If I consult a specialist, and I trust they’re not just into making more money but really care about customer service like Stem to Stern has over the years, (and I don’t know a whole whole lot about something except what I research on the internet), frankly, I take their advice. Stem to Stern know their engines. I took their advice. There was little difference in price but a promise of better satisfaction with better performance. If I'd listened to advice about women wiser men gave me I might have saved myself a divorce or two.
Off shore the question of parts came up. Yanmar is apparently more available the world over but what I found when I sailed solo to Hawaii was when I needed electronic parts for name brand equipment they still had to send it to me. That’s the difference today from the old days. If they don’t have something locally you can have it by Fed Ex or UPS within a few days. Everything a sailboat needs, all the parts for everything, can be ordered on line from the manufacturer directly if need be. If I’m cruising I don’t mind hanging out for a day or two or week waiting for a part. That’s why we call Offshore Cruising, "doing boat work in exotic ports". The fact is, everyone who has the tools for diesel engine repair can fix either machine. Diesel engines in this regard are like the cars we had up to the 70’s. I’d been working on my own engines until the computers got added with emission control and all the little mind boggling sensor arrays in the new motors that require special computer programs to monitor. I’ll carry spares when I cruise and know I’ll be able to fix things if I need to though the beauty of a new engine is you really do get years of worry free life.
I’ve also got a Hamm radio, Hamm radio license, and take a Satellite phone offshore with me because I like asking experts for advice when I’m in a jam.
(The psychologist I asked about my marriage though was an idiot and just agreed with me she was a bitch. What woman you're thinking of isn't a bitch when you're thinking of divorcing her. Someone needs to remind you of when you met her her and that first night of love making. No one thinks of that when they're talking to psychologists or lawyers. I think marriage therapists and lawyers should have to give back half the pay if the couple divorce and suddenly we'd see some world class counselling going on rather than all the 'facilitating' divorce that these folks do for personal profit - but I digress. My friends thankfully reminded me of how I loved the GIRI. Of course I'll hate them when I get the bill or the next problem arises.)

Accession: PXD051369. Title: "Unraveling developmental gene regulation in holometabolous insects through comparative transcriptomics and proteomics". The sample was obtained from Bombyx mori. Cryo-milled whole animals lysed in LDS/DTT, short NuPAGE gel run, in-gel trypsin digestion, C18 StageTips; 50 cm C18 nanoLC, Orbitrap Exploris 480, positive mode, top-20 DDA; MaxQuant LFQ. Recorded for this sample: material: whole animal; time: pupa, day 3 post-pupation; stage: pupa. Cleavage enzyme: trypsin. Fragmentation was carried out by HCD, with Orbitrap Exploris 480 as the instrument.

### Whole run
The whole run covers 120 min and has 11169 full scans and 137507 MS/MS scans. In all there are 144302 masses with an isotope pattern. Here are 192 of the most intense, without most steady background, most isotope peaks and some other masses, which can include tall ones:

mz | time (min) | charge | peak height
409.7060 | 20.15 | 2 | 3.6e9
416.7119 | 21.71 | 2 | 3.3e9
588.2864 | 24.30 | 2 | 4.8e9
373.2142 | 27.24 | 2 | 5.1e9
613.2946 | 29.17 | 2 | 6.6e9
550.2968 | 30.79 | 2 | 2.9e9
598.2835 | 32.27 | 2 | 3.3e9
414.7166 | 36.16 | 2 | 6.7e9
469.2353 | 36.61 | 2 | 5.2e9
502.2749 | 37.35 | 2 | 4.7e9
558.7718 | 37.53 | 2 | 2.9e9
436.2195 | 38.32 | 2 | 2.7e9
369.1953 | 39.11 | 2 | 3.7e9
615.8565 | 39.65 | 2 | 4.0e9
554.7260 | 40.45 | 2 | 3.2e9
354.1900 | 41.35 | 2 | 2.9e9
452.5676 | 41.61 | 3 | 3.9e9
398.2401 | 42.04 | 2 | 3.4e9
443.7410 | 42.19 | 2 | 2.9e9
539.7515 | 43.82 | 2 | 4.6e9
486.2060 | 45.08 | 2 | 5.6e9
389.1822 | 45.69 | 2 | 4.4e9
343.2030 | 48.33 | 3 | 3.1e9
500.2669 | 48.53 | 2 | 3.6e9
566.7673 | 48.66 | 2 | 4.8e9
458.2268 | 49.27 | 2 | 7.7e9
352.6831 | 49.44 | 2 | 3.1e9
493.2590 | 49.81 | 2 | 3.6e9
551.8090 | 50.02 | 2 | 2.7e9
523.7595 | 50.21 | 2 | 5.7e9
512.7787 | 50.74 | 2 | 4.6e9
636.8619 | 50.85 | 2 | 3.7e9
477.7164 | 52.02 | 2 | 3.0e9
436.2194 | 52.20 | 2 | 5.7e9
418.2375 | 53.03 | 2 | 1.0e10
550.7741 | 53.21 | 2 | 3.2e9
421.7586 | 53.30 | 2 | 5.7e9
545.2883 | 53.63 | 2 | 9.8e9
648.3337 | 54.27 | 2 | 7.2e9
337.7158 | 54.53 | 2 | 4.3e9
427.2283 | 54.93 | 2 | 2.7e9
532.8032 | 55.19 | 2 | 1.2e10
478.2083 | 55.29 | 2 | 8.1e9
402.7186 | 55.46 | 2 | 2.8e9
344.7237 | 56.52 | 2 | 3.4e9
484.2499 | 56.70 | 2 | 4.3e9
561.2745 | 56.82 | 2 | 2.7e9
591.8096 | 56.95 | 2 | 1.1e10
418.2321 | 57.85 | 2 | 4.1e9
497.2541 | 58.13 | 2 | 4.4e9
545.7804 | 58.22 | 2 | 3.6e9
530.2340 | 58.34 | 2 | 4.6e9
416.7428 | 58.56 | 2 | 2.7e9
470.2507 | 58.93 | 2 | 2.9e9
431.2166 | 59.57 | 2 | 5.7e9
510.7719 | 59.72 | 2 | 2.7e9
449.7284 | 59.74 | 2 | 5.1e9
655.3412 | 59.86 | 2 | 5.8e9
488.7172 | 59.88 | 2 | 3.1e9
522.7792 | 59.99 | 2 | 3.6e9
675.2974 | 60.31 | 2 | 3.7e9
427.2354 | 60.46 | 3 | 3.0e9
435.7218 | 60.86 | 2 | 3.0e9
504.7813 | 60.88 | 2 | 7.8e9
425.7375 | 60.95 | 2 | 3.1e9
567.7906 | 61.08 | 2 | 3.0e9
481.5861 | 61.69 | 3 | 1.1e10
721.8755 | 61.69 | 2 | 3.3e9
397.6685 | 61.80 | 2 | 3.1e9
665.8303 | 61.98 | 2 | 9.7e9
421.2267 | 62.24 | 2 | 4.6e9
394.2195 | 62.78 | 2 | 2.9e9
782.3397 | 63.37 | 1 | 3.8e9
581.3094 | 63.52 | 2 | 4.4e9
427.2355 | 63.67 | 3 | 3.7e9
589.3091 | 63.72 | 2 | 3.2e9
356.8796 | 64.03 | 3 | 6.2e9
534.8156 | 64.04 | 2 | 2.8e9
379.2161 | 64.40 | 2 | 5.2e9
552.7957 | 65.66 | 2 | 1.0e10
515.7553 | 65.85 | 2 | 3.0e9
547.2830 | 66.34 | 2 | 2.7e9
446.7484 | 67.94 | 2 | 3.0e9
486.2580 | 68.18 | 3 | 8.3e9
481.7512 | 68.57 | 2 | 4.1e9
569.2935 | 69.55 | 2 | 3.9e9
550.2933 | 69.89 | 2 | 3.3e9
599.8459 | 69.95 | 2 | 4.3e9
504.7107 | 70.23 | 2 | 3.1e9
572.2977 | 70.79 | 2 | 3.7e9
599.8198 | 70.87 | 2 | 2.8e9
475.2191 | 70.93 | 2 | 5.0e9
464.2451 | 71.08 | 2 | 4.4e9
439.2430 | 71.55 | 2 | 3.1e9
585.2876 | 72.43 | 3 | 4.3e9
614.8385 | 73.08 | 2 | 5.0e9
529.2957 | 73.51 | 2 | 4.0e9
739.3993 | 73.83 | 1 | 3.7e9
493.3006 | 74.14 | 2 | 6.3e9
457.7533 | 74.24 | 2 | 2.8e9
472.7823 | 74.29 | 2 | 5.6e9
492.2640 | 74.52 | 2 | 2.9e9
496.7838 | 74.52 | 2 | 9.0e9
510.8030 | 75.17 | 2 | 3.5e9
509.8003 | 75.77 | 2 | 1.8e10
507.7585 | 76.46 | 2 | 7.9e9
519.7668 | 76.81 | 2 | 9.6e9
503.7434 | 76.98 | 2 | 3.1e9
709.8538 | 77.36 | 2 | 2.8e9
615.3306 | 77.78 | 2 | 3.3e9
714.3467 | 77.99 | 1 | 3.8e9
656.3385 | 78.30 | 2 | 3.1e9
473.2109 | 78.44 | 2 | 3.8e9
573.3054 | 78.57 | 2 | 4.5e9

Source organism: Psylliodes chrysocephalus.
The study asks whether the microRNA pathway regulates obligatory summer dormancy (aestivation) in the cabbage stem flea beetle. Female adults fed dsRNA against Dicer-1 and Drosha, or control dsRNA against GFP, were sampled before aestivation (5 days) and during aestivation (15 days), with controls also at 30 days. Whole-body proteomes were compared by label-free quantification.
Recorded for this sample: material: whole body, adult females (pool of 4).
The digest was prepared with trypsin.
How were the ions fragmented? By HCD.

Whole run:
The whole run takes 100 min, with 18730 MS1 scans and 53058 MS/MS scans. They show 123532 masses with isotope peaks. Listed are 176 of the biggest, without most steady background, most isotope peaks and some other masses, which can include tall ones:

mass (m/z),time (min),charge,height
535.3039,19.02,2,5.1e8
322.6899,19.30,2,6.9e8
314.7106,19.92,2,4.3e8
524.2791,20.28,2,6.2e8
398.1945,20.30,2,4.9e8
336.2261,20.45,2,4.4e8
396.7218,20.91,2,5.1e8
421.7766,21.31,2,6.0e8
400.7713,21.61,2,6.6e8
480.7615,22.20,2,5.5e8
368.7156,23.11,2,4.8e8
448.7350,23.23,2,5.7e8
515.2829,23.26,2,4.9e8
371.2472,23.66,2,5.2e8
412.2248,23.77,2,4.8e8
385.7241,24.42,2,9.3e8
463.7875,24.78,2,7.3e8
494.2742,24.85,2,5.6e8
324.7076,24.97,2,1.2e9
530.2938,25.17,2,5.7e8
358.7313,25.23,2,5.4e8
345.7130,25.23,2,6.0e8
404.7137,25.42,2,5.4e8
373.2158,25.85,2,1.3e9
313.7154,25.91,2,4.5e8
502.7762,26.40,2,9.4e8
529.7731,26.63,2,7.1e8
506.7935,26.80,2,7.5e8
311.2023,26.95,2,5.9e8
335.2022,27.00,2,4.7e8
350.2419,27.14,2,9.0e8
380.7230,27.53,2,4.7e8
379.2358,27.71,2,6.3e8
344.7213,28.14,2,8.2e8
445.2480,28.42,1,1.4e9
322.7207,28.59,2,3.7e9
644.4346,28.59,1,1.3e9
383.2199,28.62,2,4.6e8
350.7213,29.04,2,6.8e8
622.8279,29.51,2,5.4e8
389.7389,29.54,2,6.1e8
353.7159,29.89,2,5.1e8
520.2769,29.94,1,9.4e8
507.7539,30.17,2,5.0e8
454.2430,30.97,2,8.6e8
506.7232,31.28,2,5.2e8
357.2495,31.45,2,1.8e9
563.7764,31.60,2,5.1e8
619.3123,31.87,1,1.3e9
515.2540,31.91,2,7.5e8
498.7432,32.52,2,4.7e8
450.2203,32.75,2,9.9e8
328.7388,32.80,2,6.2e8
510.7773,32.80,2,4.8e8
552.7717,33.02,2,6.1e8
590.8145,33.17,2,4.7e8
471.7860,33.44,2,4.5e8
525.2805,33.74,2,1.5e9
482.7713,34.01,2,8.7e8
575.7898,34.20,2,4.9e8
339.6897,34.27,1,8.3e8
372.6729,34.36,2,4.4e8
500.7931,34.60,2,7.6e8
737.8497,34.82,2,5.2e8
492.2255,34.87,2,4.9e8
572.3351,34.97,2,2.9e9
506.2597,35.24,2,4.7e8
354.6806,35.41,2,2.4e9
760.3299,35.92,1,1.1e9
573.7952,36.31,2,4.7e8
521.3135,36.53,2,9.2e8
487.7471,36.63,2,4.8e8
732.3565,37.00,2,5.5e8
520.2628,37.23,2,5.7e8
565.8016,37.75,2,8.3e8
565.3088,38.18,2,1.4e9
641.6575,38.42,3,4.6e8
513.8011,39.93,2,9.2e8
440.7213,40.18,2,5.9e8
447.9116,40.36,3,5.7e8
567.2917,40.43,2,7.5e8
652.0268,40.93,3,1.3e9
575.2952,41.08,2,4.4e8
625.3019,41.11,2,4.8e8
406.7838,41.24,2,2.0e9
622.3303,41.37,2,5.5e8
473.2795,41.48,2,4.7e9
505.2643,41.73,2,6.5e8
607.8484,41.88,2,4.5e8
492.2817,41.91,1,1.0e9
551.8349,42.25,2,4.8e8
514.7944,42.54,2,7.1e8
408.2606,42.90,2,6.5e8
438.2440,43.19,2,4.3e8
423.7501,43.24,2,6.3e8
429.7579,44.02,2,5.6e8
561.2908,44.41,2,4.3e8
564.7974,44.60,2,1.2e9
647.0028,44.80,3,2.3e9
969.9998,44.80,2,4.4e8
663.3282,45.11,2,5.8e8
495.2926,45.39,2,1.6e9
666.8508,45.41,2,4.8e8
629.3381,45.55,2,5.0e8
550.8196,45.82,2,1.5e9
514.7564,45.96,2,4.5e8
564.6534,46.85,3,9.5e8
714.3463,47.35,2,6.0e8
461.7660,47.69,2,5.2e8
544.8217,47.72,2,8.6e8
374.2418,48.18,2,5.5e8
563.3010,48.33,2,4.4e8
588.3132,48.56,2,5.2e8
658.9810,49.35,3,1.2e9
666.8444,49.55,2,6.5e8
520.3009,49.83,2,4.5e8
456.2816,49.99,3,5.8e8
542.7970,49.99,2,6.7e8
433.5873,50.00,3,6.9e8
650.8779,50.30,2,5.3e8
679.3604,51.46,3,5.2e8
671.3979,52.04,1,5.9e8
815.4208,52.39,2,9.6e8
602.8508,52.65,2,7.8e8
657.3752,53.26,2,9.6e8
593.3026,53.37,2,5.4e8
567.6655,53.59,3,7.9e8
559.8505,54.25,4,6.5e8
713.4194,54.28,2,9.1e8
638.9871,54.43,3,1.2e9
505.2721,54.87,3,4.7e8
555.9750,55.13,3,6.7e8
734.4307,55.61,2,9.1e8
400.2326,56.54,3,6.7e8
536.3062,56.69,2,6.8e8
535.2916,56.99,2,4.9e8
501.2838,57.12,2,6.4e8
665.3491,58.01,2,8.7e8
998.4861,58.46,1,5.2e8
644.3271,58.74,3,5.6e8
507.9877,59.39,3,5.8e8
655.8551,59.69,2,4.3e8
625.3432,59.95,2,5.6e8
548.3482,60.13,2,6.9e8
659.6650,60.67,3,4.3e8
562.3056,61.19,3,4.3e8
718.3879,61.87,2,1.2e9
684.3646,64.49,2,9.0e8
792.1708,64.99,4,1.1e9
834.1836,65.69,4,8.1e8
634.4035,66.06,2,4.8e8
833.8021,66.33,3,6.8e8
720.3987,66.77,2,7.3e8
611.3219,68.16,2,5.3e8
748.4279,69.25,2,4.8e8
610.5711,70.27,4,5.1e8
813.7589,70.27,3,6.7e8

When I had problems with my rigging off Vancouver Island I got a radio patch on my Hamm to the best of the best riggers, Pro Tech Yacht Services Vancouver. They told me just what to do with my fouled self furling system . When the mast broke on the way back from Hawaii I used my Iridium Satellite phone to Eric at Pocomarine Coquitlam BC (http://www.pocomarine.com) who got me in touch with the right experts to help me complete the ‘mission’.
That’s what comes with maturity. I know I’m not alone spiritually or even physically. It’s a global community. When I was younger, I had something to prove and wanted to do it ‘my’ way. Now I’m just glad to ‘get’r done’.
It was with great pleasure I saw my new Volvo D2-40 installed in my sailboat. The GIRI is up on the hard in Lynwood. While Stem to Stern was taking the Yanmar Engine out (very respectful of my mahogany cabin too) and putting the Volvo in, I took a couple of days to sand and bottom paint the blessed GIRI adding new zincs. Ben wasn’t comfortable with putting my old winter fuel in his brand new engine so we had the fuel scrubbed too. The old shaft was buggered a bit by fights with logs so I got a new shaft to go with the new engine. Added to that my pre engine fuel filters and bilge pumps weren’t working as well as Ben would have them. I knew that. One of the two bilge pumps was intermittent because of a short and one of the two pre fuel filters was only half working. I’d been planning on getting around to repairing them, relying in the meantime on one. Offshore double and triple redundancy are necessary. Still,
I liked that Ben didn’t want my new engine drowned in bilge or with shitty fuel going into the new baby. Of course I encouraged him to make the improvements. No sense putting a new diaper on a baby if you’re not going to clean the bottom. Just like Ben I wanted this new Volvo to smell sweet from day one and give me years of joy. Best to listen to the experts.
The Volvo Penta D2 - 40 sure is pretty. Sea trials are set for this week. The SV GIRI is looking especially pleased with her new heart and with her bottom all shiny and clean.
Thursday, June 26, 2014
Margot Bates, president of our Vancouver CAA branch, introduced her at the latest monthly Canadian Authors Association meeting at the Howe Streets Arts Alliance. Jean Kay had just announced our short story writer contest with cash prizes and called for material for this years Anthology.
Eve Lazarus, a truly professional writer and award winning business writer, is author of several books. These are Sensational Vancouver, Sensational Victoria, At Home with History, Life and Art of Frank Molnar, and Frommer's with Kids Vancouver.